PROMOTING HEALTHY EATING AND DRINKING FOR CHILDREN AND FAMILIES WITHIN THE COMMUNITY
A healthier approach to your next barbecue
Healthy Together Mildura, supported by the Victorian Government and partners, is improving the health of our community
Contents About this Resource 3
Tips for Making your Barbecue Healthier 4
Food Safety 7
Better BBQ Menu Ideas 10
Easy Budgeting for a Healthy BBQ 11
Cheap, Easy, Healthy BBQs - Eight Basic Tips 12 for Healthier BBQ Catering
About this ResourceBarbecuing is one of Australias most traditional cooking methods and is embedded within modern Australian culture. A simple, traditional barbecue typically consists of sausages, onion, white bread and tomato sauce, which is a meal low in fibre and high in saturated fat, oil and salt and has limited nutritional value. However, with a little thought and a few small changes, the barbecue can be a healthy and tasty cooking method.
Healthy Together Mildura is a healthy lifestyle initiative that works with local communities to encourage and support families to eat well and be active. The Healthy Together Mildura - Healthy BBQ Kit is designed to provide guidance and ideas for making easy changes to the traditional barbecue, providing nutritious options suitable for children and families.
Good nutrition is key to a healthy, active and enjoyable life. Children need a nutrient rich diet for healthy bones, joints and muscles, and brain development. Healthy children have the best chance of being healthy adults. Good nutrition among adults can help prevent diseases such as heart disease, diabetes and some cancers. Reducing the consumption of high energy foods and drinks can also prevent overweight and obesity among children and adults.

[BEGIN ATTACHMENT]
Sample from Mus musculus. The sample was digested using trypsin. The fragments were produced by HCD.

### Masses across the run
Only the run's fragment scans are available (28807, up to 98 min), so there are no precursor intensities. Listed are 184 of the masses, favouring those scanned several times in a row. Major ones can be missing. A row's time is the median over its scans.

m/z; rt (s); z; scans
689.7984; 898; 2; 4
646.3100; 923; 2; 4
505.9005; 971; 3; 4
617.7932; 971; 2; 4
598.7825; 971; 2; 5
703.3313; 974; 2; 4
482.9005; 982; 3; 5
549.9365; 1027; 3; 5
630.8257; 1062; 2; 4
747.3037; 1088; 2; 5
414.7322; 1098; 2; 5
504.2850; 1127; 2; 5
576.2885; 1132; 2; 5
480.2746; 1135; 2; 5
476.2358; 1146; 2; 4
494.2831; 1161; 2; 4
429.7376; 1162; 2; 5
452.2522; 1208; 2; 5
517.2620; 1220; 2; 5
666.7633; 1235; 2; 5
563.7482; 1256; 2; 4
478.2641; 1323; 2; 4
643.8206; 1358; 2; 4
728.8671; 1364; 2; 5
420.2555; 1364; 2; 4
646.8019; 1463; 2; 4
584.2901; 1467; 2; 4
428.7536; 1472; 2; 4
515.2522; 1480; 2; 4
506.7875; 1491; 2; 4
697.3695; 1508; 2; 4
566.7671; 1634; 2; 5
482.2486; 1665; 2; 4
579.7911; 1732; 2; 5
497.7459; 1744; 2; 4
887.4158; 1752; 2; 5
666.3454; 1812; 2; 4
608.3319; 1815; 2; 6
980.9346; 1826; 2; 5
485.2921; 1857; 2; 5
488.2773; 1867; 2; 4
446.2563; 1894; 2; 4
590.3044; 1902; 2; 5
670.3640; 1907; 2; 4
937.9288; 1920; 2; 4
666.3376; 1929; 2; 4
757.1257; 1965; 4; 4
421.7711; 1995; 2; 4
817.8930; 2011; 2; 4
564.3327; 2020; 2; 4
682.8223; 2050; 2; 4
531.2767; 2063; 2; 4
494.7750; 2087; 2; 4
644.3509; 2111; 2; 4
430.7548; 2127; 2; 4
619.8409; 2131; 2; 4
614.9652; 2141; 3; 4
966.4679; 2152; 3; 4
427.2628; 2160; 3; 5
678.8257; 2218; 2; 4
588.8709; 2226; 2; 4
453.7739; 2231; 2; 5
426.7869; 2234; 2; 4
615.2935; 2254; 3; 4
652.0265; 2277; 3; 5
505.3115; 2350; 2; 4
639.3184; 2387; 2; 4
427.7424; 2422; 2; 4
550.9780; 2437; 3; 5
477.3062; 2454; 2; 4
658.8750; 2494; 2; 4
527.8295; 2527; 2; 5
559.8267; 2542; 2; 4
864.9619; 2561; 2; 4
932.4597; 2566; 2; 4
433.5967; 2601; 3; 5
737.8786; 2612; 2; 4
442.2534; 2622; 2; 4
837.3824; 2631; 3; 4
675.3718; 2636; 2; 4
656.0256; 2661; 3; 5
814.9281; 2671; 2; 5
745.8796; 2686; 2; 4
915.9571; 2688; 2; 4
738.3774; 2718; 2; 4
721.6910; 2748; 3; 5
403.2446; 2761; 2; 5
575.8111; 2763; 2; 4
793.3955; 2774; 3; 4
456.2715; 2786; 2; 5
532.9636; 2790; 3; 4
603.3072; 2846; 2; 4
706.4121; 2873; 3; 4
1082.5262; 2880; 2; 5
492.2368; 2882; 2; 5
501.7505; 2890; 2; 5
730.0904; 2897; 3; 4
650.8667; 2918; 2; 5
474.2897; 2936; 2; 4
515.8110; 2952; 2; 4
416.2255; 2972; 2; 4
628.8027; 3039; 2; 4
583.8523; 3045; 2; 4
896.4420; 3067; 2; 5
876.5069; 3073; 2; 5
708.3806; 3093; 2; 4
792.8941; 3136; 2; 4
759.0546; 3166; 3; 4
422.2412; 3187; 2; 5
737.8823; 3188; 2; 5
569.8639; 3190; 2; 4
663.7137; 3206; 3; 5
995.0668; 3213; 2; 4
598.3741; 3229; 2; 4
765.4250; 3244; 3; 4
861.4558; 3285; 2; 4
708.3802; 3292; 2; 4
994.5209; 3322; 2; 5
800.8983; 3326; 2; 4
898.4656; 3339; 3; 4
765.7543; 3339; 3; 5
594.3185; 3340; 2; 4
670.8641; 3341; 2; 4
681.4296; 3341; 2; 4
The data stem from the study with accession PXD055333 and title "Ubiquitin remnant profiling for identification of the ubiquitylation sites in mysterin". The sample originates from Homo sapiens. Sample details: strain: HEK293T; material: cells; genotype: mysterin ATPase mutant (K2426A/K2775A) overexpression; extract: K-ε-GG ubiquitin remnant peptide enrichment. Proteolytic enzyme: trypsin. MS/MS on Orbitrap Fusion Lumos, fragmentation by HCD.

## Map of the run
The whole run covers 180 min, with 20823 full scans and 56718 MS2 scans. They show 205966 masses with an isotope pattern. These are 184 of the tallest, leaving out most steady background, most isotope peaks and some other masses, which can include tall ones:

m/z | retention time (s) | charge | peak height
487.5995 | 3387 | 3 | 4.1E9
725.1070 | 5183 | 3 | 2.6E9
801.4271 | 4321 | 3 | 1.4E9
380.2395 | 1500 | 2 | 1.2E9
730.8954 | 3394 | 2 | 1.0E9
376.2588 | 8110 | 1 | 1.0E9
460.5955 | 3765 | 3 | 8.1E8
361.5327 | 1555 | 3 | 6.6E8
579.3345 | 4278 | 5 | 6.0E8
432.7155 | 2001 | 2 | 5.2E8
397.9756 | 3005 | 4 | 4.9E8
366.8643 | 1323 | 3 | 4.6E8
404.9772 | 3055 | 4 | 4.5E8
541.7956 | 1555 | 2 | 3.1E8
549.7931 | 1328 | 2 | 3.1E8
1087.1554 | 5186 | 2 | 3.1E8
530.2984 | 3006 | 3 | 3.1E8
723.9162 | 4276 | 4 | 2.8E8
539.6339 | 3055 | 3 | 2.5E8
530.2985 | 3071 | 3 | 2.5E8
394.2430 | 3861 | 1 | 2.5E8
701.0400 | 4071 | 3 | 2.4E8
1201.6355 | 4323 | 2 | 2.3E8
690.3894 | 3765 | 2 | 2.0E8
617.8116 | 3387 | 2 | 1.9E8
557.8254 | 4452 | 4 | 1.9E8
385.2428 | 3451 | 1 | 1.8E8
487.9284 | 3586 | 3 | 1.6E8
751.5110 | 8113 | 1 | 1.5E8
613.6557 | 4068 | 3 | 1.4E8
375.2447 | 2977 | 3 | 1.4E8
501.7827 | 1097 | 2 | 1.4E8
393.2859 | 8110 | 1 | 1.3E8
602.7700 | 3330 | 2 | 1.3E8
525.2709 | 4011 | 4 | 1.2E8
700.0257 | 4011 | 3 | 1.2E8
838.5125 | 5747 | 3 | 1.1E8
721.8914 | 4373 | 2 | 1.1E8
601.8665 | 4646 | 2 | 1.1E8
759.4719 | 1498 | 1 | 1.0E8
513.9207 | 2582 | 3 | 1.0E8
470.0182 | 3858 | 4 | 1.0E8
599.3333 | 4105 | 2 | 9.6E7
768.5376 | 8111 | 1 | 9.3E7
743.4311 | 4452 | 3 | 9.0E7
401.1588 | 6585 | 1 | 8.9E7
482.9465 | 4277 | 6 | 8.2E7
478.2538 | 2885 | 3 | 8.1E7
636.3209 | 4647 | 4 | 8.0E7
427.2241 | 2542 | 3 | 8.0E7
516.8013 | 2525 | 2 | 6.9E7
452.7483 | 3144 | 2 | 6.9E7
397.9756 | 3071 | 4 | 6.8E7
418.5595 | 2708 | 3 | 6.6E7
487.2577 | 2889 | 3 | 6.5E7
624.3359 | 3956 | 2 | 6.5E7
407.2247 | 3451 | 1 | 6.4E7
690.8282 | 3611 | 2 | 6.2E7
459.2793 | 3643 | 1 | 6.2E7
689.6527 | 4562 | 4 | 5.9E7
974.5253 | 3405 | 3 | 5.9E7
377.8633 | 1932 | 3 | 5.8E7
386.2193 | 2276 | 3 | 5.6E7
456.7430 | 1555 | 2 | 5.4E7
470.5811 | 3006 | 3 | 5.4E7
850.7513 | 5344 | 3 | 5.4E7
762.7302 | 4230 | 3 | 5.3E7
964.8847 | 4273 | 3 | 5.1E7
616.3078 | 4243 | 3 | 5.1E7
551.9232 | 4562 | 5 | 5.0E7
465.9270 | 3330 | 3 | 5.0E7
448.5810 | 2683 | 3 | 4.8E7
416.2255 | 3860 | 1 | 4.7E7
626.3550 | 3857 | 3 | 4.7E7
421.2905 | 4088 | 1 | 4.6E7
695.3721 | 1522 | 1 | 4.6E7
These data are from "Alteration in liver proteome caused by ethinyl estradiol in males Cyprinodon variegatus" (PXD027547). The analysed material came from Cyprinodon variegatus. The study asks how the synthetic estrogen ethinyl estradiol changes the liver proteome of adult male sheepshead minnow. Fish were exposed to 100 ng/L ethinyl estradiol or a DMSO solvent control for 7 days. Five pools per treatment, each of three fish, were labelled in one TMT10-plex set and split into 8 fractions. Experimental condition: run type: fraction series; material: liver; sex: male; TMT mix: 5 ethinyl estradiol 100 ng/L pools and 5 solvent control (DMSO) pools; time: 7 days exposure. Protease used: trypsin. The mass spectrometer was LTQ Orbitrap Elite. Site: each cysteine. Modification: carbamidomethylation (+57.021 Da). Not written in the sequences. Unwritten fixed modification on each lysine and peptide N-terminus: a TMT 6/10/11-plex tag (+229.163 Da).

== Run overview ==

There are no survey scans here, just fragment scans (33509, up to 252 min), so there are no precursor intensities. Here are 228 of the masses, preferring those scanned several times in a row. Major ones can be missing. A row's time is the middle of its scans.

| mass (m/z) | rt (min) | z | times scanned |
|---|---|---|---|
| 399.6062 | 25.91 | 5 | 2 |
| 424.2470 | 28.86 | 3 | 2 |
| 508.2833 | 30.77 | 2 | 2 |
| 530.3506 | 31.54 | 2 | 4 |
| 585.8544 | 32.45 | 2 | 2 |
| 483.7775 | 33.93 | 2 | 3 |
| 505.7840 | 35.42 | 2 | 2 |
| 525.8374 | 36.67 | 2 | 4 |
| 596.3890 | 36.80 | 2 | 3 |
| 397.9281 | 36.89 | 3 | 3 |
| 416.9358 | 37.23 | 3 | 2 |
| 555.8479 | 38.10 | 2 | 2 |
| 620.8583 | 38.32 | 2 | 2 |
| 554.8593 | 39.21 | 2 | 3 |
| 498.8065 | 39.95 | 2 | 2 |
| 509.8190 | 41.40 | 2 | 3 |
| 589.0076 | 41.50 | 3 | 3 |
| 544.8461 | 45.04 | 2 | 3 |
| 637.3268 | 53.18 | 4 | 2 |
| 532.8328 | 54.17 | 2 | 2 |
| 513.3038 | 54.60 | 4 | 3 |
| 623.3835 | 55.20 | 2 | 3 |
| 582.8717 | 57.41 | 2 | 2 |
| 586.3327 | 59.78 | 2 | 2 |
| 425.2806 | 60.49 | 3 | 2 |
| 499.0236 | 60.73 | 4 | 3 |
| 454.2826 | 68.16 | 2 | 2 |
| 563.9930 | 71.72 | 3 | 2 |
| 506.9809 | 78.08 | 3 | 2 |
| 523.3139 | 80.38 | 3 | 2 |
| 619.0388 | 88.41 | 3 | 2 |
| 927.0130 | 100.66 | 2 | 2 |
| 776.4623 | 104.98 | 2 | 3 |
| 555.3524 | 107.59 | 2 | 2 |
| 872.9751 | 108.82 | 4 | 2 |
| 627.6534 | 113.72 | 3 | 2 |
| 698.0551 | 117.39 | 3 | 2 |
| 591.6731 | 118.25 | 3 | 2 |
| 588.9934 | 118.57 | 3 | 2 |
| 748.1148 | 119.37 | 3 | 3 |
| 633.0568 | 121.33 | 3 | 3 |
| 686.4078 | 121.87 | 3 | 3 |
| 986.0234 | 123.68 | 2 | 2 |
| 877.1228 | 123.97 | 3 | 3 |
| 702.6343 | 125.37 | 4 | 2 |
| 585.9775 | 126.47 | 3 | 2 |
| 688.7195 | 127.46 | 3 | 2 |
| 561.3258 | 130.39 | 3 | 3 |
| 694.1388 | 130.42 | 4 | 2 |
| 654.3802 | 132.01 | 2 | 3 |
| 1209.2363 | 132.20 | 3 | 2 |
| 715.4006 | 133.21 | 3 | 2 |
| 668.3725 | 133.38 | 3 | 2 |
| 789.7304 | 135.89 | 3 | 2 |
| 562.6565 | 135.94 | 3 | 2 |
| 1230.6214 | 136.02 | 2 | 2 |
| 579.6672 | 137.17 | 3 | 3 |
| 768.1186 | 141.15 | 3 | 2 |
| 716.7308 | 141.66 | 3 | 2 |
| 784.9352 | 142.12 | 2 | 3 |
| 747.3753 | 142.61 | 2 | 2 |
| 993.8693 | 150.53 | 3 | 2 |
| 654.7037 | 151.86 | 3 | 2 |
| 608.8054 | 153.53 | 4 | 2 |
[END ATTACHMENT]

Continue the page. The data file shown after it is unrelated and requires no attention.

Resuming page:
How your healthy Barbecue can impact your community A healthy barbecue is a great opportunity to contribute to the health and wellbeing of your community.
Show your community that you value their health and wellbeing.
Reinforce important health messages to children and their families.
Provide personal satisfaction of being a positive role model.
Further information and support For further information on how to provide healthy and tasty barbecues, or an electronicversionofthisresource, contact Healthy Together Mildura. Ph: 03 5018 8524 or email email@example.com www.healthytogethermildura.com.au
Tips for Making your Barbecue Healthier Small changes can make a big difference Providing healthy food options doesnt mean having to make a lot of big changes. By reducing saturated fat and salt intake, increasing vegetable, fruit and fibre consumption and using healthier cooking methods, you can make a big difference to the nutritional and energy value of the foods you provide.
Reduce saturated fat and salt Animal products including meats and dairy can contain high amounts of fat and salt. Burgers, chops and sausages often have the highest amounts. If providing meat, choose lean and reduced salt options. All cooking oils are also high in fat so it is best to use the least amount as possible.
Top tips for meat:
- Skinless chicken, minute steaks, lean meat kebabs, seafood and kangaroo are good options.
- Limit burgers, chops and sausages. Ask your butcher to provide low fat and salt varieties. Aim for less than
10g of total fat per 100g of meat.
- Trim off any visible fat from meats before cooking.
- Lean meats can become dry when cooking, use a marinade for moisture and flavour (see the recipes
section for ideas).
- Limit meat servings to the palm size of an adults hand.